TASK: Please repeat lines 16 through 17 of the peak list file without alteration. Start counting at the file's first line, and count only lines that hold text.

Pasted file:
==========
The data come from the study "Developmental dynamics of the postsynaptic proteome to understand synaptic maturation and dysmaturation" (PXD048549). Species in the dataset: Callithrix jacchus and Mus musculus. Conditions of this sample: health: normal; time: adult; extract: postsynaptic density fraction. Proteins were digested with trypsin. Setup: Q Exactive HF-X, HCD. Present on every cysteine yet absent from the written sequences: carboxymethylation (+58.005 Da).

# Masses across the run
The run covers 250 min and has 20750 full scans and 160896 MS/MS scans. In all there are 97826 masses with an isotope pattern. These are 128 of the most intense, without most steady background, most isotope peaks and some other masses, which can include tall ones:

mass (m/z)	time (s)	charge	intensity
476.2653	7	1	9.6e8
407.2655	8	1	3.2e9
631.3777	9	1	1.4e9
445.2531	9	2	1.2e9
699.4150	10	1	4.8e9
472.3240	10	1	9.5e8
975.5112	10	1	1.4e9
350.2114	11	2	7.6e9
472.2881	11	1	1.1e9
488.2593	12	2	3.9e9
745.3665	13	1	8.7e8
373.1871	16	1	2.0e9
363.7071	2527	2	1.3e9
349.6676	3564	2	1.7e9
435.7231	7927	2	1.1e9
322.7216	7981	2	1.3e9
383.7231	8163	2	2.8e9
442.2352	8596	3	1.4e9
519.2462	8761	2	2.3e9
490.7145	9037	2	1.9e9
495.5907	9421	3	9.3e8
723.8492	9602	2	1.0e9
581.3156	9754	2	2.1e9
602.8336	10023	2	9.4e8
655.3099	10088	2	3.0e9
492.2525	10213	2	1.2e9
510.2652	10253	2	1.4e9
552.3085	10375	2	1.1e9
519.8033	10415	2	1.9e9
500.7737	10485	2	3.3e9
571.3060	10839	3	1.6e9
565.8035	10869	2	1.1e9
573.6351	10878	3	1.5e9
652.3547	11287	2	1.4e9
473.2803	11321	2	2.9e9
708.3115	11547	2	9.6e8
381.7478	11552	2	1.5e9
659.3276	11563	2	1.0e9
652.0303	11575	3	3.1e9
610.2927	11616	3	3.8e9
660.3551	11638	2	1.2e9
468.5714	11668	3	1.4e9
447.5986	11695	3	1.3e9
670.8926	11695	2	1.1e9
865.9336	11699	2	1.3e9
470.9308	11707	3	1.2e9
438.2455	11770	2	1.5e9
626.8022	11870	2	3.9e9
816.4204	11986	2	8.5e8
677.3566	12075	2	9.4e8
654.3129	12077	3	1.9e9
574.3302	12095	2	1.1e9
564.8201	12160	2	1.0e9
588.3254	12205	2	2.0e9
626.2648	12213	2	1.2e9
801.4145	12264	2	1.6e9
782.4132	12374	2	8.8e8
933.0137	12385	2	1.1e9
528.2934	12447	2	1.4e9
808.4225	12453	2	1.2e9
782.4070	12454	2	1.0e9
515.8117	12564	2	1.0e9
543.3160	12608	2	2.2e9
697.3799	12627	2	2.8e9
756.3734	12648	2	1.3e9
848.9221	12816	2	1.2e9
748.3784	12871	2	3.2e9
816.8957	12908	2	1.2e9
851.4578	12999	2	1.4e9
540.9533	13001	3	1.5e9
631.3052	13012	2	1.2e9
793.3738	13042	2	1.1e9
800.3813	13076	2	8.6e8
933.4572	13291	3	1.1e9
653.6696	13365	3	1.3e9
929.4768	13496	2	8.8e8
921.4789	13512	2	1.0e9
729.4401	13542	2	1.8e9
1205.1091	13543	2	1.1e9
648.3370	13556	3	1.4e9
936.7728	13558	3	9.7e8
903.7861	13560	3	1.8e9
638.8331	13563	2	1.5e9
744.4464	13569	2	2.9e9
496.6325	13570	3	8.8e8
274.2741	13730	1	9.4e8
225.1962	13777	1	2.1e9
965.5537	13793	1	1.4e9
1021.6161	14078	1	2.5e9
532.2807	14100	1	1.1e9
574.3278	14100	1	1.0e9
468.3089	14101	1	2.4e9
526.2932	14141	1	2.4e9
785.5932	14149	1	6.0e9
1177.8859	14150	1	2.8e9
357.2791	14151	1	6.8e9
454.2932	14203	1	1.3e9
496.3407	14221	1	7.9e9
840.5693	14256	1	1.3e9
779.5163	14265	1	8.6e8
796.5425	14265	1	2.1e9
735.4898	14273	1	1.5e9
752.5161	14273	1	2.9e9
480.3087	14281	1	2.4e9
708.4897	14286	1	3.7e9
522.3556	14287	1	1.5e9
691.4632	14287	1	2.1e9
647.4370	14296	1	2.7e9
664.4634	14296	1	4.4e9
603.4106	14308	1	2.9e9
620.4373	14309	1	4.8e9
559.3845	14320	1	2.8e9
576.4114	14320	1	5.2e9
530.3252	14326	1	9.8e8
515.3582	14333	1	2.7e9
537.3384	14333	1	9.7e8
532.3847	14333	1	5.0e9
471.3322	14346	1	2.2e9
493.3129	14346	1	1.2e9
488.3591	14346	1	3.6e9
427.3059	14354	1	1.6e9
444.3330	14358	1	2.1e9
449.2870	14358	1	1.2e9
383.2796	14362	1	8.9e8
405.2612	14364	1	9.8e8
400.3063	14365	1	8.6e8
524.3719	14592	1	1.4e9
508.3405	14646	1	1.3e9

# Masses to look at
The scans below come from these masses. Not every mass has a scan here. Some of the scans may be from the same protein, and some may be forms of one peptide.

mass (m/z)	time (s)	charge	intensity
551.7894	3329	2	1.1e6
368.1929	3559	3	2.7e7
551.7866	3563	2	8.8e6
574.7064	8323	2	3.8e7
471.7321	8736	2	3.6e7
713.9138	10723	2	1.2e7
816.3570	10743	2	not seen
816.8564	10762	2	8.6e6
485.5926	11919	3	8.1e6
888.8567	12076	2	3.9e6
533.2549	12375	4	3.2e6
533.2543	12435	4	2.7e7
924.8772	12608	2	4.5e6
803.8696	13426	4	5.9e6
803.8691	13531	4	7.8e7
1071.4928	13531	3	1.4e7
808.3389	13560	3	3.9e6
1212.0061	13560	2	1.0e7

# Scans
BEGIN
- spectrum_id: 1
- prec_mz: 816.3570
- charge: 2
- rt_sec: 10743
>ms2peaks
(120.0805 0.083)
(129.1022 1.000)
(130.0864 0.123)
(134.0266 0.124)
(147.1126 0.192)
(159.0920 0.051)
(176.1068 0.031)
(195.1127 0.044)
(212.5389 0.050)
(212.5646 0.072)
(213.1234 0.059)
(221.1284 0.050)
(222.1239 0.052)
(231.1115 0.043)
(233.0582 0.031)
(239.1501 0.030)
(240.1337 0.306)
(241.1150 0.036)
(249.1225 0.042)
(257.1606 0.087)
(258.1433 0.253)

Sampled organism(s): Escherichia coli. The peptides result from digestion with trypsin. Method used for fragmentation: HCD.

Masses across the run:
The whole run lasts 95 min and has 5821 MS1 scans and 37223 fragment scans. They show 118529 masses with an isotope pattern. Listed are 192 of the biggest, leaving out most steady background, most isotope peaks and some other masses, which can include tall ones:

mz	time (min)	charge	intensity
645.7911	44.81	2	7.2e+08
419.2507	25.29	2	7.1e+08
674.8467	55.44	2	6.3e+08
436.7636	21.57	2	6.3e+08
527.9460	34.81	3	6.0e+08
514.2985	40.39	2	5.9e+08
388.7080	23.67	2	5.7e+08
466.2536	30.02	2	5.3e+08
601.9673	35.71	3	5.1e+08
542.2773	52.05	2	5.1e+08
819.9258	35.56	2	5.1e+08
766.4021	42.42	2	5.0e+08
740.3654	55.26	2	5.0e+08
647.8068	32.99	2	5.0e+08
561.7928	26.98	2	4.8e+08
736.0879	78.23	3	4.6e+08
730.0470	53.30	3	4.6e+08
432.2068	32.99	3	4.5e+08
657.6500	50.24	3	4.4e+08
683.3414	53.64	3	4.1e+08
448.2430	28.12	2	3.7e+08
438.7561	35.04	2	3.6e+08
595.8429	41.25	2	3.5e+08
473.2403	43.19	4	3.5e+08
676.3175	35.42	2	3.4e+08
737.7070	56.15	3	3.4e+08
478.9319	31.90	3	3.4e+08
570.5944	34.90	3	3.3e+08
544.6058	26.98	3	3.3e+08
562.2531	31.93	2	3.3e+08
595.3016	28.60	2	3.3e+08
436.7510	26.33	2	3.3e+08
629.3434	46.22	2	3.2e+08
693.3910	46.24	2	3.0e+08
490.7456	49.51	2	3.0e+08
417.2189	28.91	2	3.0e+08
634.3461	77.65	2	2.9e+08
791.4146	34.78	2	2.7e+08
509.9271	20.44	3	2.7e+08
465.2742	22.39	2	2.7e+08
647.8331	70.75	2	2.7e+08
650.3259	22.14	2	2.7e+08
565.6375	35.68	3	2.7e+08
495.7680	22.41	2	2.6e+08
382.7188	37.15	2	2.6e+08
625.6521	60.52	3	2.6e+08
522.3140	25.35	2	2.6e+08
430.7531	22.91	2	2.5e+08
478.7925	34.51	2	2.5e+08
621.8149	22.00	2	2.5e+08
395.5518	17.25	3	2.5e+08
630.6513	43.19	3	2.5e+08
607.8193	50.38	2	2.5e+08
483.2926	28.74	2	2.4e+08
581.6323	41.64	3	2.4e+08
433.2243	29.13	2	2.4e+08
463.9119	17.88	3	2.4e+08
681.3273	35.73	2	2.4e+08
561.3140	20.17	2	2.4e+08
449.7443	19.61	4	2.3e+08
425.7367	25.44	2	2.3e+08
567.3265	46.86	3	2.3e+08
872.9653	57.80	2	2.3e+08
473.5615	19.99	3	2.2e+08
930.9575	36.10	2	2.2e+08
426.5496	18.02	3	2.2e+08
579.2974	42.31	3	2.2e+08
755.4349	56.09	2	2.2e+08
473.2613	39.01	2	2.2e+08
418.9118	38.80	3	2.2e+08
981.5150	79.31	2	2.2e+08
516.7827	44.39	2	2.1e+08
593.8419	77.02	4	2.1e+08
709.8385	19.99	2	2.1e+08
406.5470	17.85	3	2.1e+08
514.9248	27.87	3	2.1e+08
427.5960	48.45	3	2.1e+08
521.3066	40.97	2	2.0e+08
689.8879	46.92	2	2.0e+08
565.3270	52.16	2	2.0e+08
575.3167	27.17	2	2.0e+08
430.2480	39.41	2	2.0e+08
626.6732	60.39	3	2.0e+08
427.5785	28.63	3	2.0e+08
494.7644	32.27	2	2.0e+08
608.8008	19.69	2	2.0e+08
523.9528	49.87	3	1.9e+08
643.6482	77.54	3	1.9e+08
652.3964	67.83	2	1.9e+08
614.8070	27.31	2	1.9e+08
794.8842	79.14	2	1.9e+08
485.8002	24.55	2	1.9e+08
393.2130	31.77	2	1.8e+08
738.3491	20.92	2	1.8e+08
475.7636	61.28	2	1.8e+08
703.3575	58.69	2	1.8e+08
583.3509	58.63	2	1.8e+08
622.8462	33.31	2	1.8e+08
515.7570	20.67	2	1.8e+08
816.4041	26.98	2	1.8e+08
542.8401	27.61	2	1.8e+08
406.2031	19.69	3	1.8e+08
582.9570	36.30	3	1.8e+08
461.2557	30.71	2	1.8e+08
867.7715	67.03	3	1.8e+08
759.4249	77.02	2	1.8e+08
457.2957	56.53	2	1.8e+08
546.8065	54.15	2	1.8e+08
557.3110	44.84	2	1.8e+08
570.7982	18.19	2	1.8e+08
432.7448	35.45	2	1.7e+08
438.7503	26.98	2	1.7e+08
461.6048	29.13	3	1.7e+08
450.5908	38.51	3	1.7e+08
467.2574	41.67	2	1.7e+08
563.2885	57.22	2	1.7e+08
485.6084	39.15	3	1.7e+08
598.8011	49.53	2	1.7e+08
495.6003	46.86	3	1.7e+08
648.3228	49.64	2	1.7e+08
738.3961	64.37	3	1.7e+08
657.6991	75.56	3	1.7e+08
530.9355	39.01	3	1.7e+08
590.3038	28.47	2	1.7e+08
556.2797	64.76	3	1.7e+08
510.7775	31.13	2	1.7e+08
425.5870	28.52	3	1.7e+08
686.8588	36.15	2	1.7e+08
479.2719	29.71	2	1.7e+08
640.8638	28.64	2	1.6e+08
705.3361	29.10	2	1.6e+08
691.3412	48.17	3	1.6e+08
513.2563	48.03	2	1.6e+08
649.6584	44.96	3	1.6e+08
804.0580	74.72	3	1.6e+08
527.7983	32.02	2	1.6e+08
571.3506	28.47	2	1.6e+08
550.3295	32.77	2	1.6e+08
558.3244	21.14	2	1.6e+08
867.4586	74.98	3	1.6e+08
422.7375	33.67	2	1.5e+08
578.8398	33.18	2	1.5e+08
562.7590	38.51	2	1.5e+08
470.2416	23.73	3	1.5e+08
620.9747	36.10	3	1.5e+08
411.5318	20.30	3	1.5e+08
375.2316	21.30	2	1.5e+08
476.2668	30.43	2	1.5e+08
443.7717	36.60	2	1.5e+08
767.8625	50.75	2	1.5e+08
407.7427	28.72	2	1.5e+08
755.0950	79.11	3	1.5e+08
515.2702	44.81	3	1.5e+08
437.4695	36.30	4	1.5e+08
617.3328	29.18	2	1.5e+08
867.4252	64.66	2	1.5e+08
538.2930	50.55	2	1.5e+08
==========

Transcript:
373.1871	16	1	2.0e9
363.7071	2527	2	1.3e9